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Re: [lvm-devel] Now I'm convinced about Linux



On 07/30/2013 11:56 AM, Kevin Chadwick wrote:
> I have written a vendor and product specific rule which loads a key into
> truecrypt and then immediately unmounts the usb. Unfortunately later
> rules then remount the device. I want the rules to stop evaluation for
> just this device. GOTO seems to only apply to the current rules file
> (from the logs, the man page needs improving here) and would require
> creating another rules file in any case which should not be necessary.

Yes, GOTO applies only to current rule file...

> 
> I could edit the rules file which is doing the re-mounting but that is
> another packages rules file that I should not have to manage. Also if I
> know that there is no need to continue rule evaluation for a device
> then it is far cleaner to stop especially if it was an embedded system
> (it's not but these things should be thought about (properness, power
> to the user/dev)). The usual method is putting big fat warnings on and
> not crippling users, and also not updating the man pages in light of
> the online tutorials talking about last_rule. I hate to think of all the

...I fully understand your concerns. We (LVM) were exactly in the
same situation as we used the 'last_rule' option to skip all the udev
processing that was not suitable as LVM also has some devices which
should not be used for scanning etc. Unfortunately, it seems that at
that time, we were one of the small group of users of this 'last_rule',
so it was not a problem for udev to simply remove it...

> wasted devs and users time for this simple lack of consideration.
> OpenBSD man pages are brill and I'm sure this kind of problem wouldn't
> happen under their watch. I have never had to power up a web browser on
> OpenBSD atleast for anything simple.
> 
> Perhaps there is a way but I cannot see it from the man pages.
> Google seems to say all rules files are processed as one but that
> seems not to be the case?
> 

...well, GOTO applies only to current rule file (so yes, maybe the
documentation should be clearer about this - but that needs to be reported
for udev team).

> I'm not even sure this is the right list but you seemed to have
> committed the last_rule removal with concerns about Kays decision.
> 

(I suppose you mean this one: http://comments.gmane.org/gmane.linux.lvm.devel/2119)

Nope, it wasn't me who wanted removal of that 'last_rule' from udev :)
We used the 'last_rule' ourselves and I remember being angry about its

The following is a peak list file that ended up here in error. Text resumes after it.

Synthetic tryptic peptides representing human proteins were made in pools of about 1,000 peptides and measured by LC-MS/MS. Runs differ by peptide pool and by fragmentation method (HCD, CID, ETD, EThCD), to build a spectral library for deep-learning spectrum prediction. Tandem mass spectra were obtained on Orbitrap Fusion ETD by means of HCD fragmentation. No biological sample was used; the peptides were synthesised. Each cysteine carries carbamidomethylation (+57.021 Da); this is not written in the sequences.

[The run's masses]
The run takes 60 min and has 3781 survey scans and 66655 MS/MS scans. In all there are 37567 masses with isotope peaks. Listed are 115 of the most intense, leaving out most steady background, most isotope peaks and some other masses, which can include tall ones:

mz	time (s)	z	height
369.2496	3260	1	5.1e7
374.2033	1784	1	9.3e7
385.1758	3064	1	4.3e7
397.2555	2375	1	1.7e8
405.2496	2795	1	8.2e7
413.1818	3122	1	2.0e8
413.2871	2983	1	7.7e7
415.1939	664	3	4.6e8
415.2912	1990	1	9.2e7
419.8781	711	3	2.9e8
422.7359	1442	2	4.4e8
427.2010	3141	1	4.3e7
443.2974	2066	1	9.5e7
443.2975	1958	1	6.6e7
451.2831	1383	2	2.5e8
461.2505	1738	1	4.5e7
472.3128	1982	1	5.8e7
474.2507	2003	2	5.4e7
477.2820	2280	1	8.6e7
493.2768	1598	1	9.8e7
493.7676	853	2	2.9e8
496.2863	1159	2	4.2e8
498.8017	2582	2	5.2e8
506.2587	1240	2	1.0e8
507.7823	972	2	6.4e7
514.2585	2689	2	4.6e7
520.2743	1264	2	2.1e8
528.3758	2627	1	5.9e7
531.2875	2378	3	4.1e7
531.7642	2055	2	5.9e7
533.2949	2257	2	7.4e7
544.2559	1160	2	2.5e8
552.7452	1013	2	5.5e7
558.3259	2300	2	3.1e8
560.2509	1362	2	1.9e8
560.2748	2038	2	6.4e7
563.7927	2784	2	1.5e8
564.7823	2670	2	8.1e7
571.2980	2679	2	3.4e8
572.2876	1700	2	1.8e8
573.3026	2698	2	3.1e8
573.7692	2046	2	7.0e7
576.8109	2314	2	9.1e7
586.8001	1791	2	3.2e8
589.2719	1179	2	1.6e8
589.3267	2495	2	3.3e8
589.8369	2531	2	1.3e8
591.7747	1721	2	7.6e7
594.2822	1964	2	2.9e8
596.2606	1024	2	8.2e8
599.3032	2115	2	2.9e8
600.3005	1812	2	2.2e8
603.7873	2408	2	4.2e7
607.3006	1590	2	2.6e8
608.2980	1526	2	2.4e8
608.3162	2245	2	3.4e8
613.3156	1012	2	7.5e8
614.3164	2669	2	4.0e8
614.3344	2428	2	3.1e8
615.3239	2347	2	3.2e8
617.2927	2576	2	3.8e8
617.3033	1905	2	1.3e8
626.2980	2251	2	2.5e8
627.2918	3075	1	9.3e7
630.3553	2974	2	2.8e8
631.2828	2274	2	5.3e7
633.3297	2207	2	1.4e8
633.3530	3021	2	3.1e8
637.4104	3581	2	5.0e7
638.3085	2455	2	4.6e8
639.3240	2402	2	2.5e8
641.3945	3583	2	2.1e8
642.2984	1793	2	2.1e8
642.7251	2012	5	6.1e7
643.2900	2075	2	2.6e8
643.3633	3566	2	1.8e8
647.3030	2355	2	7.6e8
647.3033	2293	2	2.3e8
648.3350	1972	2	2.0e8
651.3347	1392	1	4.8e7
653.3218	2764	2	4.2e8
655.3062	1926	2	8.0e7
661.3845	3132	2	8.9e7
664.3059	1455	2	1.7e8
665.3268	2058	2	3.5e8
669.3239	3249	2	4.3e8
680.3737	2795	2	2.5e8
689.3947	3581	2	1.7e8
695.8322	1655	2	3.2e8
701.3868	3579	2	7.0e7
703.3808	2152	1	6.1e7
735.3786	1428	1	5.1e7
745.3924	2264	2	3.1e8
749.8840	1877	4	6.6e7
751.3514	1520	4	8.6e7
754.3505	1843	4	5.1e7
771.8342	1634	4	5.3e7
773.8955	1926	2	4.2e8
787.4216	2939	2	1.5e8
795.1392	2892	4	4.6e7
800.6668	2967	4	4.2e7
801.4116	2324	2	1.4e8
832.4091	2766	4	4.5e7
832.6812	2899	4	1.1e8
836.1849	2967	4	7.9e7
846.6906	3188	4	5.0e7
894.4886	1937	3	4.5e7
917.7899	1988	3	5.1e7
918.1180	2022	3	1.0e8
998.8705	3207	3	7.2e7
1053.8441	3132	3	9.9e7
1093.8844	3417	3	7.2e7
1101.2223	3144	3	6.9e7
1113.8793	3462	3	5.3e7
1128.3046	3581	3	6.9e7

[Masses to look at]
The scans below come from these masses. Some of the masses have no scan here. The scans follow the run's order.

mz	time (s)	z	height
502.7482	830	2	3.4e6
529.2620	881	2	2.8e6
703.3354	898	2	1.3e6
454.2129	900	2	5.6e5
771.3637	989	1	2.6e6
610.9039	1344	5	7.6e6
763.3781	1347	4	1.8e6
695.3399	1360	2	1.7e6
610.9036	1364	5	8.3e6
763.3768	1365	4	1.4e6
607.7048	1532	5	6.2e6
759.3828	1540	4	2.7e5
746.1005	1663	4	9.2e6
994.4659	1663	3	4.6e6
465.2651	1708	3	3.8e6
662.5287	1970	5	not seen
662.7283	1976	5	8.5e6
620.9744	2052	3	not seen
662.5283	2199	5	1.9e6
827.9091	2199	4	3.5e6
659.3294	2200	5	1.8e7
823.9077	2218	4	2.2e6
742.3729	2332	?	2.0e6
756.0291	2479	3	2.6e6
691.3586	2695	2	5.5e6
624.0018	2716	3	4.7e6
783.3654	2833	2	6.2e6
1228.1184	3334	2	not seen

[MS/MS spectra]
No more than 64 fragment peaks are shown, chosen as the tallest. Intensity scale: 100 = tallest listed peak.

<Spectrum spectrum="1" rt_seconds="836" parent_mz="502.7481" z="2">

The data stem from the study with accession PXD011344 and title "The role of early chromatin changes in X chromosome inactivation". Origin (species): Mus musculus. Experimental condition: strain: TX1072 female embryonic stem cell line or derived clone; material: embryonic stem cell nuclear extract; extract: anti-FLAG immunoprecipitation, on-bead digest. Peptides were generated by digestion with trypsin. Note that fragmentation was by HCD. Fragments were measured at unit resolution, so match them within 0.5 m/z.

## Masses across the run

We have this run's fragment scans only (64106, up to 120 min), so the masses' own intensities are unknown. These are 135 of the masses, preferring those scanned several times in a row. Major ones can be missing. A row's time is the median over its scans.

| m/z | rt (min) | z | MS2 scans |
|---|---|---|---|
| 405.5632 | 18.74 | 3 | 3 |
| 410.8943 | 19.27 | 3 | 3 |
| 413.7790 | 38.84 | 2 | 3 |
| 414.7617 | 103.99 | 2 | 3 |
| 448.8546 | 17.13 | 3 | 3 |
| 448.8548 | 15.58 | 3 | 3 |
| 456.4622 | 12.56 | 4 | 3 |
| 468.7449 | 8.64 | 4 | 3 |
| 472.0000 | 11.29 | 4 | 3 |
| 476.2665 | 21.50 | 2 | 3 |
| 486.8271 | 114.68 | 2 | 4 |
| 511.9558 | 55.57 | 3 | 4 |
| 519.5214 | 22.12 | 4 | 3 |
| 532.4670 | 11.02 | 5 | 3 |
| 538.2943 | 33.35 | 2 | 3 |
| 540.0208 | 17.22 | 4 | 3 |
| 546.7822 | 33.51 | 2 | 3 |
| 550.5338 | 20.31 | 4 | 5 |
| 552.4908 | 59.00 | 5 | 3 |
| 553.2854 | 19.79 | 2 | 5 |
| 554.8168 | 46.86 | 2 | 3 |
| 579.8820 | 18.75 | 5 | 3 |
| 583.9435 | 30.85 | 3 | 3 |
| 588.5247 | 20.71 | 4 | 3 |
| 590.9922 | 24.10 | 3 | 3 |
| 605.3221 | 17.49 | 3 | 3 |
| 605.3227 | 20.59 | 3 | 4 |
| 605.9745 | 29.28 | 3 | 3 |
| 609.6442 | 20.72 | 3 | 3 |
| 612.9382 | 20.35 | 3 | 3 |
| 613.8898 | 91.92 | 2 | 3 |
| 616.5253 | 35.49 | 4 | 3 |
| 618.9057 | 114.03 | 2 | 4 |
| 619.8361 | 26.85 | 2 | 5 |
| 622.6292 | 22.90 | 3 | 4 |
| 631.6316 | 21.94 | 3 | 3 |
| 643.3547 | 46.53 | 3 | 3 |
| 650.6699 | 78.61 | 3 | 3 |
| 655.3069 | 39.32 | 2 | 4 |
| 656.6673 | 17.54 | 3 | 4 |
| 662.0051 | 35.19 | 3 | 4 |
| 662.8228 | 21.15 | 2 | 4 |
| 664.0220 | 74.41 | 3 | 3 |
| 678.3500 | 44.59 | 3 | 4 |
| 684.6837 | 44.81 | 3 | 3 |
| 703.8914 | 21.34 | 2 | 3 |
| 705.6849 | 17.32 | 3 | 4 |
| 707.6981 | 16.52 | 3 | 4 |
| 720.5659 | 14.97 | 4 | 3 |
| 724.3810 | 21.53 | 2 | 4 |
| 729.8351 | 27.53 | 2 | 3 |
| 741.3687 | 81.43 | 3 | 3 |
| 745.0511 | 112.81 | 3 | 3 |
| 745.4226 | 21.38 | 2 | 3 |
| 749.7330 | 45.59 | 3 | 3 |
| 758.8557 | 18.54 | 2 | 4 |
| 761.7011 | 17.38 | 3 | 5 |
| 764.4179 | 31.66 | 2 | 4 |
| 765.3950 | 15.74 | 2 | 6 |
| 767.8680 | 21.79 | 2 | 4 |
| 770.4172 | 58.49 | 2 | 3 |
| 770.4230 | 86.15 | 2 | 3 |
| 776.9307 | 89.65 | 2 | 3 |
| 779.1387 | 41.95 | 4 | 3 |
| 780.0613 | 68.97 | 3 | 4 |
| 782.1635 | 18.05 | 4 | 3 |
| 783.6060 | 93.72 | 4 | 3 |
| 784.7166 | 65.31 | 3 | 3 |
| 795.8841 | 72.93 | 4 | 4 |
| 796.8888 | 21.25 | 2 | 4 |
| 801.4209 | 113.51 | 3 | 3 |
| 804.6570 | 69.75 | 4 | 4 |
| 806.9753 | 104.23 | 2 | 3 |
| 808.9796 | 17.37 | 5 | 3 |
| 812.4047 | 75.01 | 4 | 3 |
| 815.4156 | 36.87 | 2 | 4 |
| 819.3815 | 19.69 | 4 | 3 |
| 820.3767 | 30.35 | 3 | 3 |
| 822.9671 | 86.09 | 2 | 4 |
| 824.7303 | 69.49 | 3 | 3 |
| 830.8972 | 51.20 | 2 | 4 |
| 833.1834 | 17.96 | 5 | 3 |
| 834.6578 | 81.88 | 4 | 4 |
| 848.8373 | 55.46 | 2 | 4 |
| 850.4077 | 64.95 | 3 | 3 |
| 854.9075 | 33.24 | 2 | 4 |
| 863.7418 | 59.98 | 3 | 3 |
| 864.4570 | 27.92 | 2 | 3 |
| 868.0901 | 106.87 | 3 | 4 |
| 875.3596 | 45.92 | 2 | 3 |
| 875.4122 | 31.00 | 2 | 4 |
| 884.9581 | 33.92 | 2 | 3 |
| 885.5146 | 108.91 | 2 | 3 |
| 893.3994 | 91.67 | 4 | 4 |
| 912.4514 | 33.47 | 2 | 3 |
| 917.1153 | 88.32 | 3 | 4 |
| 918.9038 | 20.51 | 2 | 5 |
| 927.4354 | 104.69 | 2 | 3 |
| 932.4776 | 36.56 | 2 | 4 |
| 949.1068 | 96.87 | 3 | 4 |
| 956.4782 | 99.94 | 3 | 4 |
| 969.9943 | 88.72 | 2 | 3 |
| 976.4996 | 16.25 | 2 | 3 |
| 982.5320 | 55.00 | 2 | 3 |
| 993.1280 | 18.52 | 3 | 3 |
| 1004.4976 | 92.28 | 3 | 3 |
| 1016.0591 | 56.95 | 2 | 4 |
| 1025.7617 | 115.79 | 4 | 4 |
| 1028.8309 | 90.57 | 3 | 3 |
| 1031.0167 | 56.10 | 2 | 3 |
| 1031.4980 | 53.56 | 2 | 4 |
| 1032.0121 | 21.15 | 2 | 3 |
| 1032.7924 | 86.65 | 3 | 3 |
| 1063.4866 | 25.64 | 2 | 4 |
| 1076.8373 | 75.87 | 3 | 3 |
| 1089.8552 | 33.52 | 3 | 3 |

removal too. Now, we need to set variables within rules which other rules
check... and yes, I had to notify all the other maintainers that owned
those other udev rules to check for these variables to make a skip
(to be honest, I hate this solution, but there is nothing else I could
do with what udev provides to prevent the rules from being scanned or
processed by third-party rules - if I understand correctly, that's exactly
what you're hitting now as well).

> Fedora was one of the first unix-like systems I ever used playing with
> selinux when first introduced on Fedora (3 I think) but I can't see me
> ever installing it again. (I installed it a year or two ago to try
> out systemd and I'm about as far from a systemd or polkit and so udisks
> fan as you can get, technically and practically)
> 

Well, yes, some of these have their advantages and, surely, their disadvantages.
As for udisks and from our LVM point of view, that's exactly the one which
caused extra scans for devices which we didn't want to be scanned and so
I had to negotiate the solution with its maintainer (you can spot some
"DM_UDEV_DISABLE_..." flags being checked now in udisks rules - this is
exactly to prevent that scanning we don't want to).

And to be honest, we've spent quite some time to make all this udev integration
working, to solve all bugs that appeared as a consequence etc.

Thing with Fedora is that it tries to adopt the newest techniques available.
Other distros might be more conservative here... The best in Linux world is
that you can make a decision which distro fits your needs the best.

Anyway, now I can imagine the source of your problems and yes, it's OK
that you made your points. Though in this case, I need to redirect you
to udev/systemd team as I can't help much here...

Peter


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